Police confirm Ian Murdock arrest before threatened suicide

Prominent open source programmer Ian Murdock died in an apparent suicide Monday, mere days after a violent encounter with San Francisco police that led to his arrest.

Ian Murdock, 42, was best known for his contributions to the Linux operating system, founding the Debian Project, a widely used Linux distribution, while a student at Purdue University in Indiana, where he earned a bachelor’s degree in computer science in 1996.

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Murdock had a distinguished career in programming, most recently working for San Francisco-based Docker, Inc. and previously working at Salesforce, Sun Microsystems and as chief technology officer of the Linux Foundation.

Docker company officials wrote in a statement announcing his death:

“He amazed everyone whom he worked with for the depth of his thinking, passion and experience. … He was truly brilliant and an inspiration to many of us; his death is a loss to all whom he has known and touched.”

Public concern about Murdock’s well being grew on Sunday when, in a series of posts on Twitter, he vaguely described a violent encounter with San Francisco police, accusing the department of beating him up and sexually assaulting him during an arrest.

Murdock’s Twitter account has since been disabled, but screenshots and archives of his tweets were widely distributed online after news of his death surfaced. In at least one tweet he alluded to suicide.

Murdock wrote:

“The police are uneducated, evil, and sadistic. Do not trust them. … The rest of my life is to fight against the police. … they are NOT friends, so don’t ever ever believe otherwise.”

San Francisco police spokeswoman Officer Grace Gatpandan confirmed Thursday that Murdock was arrested early Sunday morning after he was found yelling and screaming outside a residence in the 2400 block of Green Street.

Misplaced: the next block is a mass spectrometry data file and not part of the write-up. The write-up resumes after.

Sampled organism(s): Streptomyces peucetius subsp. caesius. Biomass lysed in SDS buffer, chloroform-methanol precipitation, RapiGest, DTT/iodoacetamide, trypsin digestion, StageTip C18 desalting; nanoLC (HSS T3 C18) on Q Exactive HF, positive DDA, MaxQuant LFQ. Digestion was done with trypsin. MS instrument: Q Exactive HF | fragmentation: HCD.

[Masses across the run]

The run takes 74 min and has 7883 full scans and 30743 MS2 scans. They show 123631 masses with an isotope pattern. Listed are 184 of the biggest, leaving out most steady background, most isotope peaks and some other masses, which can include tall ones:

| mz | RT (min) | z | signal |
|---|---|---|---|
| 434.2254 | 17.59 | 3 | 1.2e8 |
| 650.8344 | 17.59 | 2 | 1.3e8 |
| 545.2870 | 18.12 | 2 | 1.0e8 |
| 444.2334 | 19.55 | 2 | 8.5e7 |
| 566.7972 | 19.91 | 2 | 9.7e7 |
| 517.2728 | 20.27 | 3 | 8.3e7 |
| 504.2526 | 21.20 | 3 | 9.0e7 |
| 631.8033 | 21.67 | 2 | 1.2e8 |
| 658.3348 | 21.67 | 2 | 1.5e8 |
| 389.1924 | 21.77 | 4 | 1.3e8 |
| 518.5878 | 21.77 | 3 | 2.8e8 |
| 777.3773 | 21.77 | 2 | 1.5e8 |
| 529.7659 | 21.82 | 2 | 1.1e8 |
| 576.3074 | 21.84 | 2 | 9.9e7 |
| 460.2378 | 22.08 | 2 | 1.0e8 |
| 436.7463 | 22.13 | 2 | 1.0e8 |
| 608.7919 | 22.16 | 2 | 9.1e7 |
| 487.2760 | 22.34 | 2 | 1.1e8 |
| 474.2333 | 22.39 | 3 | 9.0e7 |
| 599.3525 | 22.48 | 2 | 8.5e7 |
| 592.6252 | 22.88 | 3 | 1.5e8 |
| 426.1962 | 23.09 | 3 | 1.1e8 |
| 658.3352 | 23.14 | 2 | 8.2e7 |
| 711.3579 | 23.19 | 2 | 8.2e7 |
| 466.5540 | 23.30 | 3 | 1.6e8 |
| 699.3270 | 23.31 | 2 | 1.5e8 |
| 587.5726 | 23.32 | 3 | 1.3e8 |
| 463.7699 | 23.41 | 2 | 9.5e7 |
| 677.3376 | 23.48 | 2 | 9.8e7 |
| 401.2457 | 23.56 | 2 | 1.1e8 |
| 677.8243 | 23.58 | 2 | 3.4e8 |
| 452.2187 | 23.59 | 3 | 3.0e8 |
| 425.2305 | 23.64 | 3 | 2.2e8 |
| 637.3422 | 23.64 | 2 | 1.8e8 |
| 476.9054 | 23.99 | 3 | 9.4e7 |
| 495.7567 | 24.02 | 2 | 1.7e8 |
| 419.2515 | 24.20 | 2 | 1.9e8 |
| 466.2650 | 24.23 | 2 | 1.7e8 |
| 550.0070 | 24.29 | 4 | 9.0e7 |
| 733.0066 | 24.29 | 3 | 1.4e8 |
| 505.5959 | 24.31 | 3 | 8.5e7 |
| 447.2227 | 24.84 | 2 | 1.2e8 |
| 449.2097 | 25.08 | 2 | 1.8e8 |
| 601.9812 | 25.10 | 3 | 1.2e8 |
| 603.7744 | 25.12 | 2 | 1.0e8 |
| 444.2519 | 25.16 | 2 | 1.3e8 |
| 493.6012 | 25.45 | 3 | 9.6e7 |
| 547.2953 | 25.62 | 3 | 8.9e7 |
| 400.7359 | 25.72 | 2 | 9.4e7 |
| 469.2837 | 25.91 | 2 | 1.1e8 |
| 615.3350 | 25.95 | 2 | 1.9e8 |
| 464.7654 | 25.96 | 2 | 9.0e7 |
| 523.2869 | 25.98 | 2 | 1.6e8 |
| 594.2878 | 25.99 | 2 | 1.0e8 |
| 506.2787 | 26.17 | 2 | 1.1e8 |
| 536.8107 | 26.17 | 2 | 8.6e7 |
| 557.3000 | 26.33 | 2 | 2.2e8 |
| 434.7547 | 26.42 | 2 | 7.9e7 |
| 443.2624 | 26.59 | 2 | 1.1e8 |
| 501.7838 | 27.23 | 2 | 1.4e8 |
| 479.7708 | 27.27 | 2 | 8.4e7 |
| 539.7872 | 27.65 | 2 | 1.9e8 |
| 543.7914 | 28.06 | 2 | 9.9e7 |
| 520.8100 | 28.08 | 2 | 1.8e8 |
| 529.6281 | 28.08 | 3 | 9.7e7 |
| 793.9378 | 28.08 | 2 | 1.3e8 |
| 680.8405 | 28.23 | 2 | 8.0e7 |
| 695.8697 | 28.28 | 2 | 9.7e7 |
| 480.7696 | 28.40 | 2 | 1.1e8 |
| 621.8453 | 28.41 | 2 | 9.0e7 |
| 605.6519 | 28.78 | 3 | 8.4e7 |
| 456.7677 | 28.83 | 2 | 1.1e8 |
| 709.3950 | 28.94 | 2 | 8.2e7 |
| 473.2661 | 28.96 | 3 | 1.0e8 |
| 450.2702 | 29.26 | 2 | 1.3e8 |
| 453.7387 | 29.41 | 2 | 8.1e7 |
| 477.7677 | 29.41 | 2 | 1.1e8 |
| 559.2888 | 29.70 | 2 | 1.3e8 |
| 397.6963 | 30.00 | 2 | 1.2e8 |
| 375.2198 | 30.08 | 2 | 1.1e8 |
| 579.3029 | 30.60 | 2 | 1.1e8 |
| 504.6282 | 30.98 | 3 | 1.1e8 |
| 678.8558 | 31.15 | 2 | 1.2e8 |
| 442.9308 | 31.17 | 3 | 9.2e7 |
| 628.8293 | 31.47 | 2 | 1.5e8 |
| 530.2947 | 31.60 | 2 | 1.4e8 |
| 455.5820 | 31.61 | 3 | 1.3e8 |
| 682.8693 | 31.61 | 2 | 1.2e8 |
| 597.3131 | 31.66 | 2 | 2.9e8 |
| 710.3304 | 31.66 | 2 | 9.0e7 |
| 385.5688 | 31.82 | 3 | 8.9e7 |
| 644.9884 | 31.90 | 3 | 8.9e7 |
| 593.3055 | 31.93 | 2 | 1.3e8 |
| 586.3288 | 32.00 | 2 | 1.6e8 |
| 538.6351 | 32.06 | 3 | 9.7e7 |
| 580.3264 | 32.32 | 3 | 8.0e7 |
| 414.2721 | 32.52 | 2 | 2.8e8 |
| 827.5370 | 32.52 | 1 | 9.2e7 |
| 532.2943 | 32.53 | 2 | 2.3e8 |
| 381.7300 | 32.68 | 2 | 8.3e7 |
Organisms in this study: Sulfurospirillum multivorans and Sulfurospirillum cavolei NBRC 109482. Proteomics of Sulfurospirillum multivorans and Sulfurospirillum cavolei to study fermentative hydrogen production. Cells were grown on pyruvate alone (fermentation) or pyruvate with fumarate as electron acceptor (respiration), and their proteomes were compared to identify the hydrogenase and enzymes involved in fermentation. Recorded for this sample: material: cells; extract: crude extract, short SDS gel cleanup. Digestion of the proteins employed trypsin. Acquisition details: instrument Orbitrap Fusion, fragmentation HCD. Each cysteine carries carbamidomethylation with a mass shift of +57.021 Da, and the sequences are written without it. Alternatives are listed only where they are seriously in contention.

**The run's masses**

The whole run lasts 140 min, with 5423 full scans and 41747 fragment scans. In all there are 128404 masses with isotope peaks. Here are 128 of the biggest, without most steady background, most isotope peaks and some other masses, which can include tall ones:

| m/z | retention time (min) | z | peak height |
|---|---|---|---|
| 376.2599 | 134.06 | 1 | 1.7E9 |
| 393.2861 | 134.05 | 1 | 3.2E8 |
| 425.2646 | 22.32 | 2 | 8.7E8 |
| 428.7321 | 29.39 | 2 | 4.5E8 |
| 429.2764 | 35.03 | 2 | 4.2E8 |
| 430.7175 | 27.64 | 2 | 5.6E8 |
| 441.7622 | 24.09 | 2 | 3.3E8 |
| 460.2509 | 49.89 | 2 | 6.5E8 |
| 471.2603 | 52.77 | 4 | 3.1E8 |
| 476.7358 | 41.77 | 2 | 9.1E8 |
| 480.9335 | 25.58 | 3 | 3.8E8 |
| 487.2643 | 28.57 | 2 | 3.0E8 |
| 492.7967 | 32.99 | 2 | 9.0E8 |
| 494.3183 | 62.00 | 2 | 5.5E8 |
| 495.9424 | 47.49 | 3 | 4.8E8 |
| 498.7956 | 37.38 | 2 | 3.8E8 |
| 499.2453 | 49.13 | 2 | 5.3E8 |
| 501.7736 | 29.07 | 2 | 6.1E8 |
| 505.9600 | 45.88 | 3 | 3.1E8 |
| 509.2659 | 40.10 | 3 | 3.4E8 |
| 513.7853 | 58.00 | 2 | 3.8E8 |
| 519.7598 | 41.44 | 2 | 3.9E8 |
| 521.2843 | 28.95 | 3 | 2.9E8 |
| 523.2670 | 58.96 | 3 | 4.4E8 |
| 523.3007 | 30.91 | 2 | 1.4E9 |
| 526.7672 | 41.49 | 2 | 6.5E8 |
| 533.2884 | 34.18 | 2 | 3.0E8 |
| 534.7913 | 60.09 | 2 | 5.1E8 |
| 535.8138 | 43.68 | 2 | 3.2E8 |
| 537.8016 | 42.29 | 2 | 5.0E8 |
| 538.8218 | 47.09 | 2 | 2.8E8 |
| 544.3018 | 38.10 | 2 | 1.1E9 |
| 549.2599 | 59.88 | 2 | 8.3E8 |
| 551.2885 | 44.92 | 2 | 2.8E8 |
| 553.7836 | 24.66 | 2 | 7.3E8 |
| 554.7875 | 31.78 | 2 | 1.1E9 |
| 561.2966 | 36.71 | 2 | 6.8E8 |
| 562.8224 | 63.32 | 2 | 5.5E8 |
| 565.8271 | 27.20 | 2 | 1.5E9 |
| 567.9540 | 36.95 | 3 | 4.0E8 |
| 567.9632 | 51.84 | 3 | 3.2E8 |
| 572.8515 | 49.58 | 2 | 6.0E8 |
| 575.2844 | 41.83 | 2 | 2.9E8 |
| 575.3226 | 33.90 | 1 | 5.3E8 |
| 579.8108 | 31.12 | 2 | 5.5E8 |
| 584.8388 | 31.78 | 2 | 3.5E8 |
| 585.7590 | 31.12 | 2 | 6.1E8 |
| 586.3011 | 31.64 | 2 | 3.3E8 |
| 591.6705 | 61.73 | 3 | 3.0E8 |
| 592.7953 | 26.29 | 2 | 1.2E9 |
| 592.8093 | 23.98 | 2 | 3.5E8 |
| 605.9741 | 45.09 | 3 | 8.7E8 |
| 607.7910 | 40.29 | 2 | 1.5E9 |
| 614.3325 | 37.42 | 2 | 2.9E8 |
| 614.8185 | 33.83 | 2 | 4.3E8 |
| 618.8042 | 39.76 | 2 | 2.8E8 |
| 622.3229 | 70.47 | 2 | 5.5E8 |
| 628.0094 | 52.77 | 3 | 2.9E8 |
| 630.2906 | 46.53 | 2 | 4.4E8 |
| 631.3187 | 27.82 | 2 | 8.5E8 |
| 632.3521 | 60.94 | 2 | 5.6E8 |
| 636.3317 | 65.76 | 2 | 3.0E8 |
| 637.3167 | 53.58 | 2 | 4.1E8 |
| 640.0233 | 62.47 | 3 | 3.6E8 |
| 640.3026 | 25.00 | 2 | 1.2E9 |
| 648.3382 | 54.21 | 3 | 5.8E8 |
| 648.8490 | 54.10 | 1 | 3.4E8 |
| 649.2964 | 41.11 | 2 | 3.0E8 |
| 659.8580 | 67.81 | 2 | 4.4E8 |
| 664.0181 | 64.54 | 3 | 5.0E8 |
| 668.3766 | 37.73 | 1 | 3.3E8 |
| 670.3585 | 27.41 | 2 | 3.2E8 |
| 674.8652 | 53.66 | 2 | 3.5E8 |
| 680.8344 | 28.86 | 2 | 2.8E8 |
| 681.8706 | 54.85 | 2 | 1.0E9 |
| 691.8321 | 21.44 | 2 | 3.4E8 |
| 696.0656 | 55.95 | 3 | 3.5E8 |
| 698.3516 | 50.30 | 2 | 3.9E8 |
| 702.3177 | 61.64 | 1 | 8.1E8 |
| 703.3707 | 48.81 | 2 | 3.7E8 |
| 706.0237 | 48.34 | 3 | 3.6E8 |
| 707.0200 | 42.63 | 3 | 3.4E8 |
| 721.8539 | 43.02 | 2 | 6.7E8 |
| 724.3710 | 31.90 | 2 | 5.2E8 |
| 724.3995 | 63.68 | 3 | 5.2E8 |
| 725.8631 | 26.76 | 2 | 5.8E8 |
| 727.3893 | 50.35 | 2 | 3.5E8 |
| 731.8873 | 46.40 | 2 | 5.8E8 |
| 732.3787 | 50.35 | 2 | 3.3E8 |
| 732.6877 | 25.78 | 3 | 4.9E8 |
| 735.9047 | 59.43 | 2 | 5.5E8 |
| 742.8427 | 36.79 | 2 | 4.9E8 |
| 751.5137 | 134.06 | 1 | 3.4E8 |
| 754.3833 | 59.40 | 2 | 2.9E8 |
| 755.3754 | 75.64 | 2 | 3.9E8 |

Police were first called to the Green Street address in the Pacific Heights neighborhood at about 11:30 p.m. Saturday on a report someone was trying to break into a residence there, Gatpandan said.

They found Murdock nearby at Steiner and Union streets and detained him because he matched the description of the person trying to break in. He was belligerent with the officers and appeared to be drunk, she said.

When he was put in the back of a patrol car as police investigated, he became violent, banging his head on the metal cage separating the back from the front seat, causing an abrasion on his forehead, Gatpandan said.

They pulled him from the car to keep him from harming himself and he continued fighting with the officers, she said. Eventually medics were called to treat him and they took him to a hospital.

But a few hours later, at 2:40 a.m., police responded to the same address on reports that Murdock had returned, banging on the door and yelling. When they detained him, he allegedly fought with the officers again, Gatpandan said.

Since it was clear he would likely continue coming back, the officers decided to take him to jail on suspicion of four misdemeanor counts, including resisting arrest and assaulting emergency personnel. Before he could go, he was examined by medics and cleared, Gatpandan said.

He didn’t indicate at any point in the jail booking process that he was suicidal and was medically examined again in jail, she said.

On Monday, police returned to the 2400 block of Green Street on reports of a possible suicide. The city medical examiner’s office confirmed Murdock was found dead there.

Gatpandan said she urges anyone seeking help with a suicidal individual to quickly call police to get them to the help they need.

There are 24-hour hotlines available nationwide for anyone coping with depression or suicidal thoughts.

The Bay Area Suicide and Crisis Intervention Alliance provides regional 24-hour hotlines for suicidal individuals. In Alameda County the number is (800) 309-2131, in Contra Costa County it’s (800) 833-2900, in Marin County (415) 499-1100, in San Francisco (415) 781-0500 and in San Mateo County it’s (650) 579-0359.

More information can be found at www.bascia.org.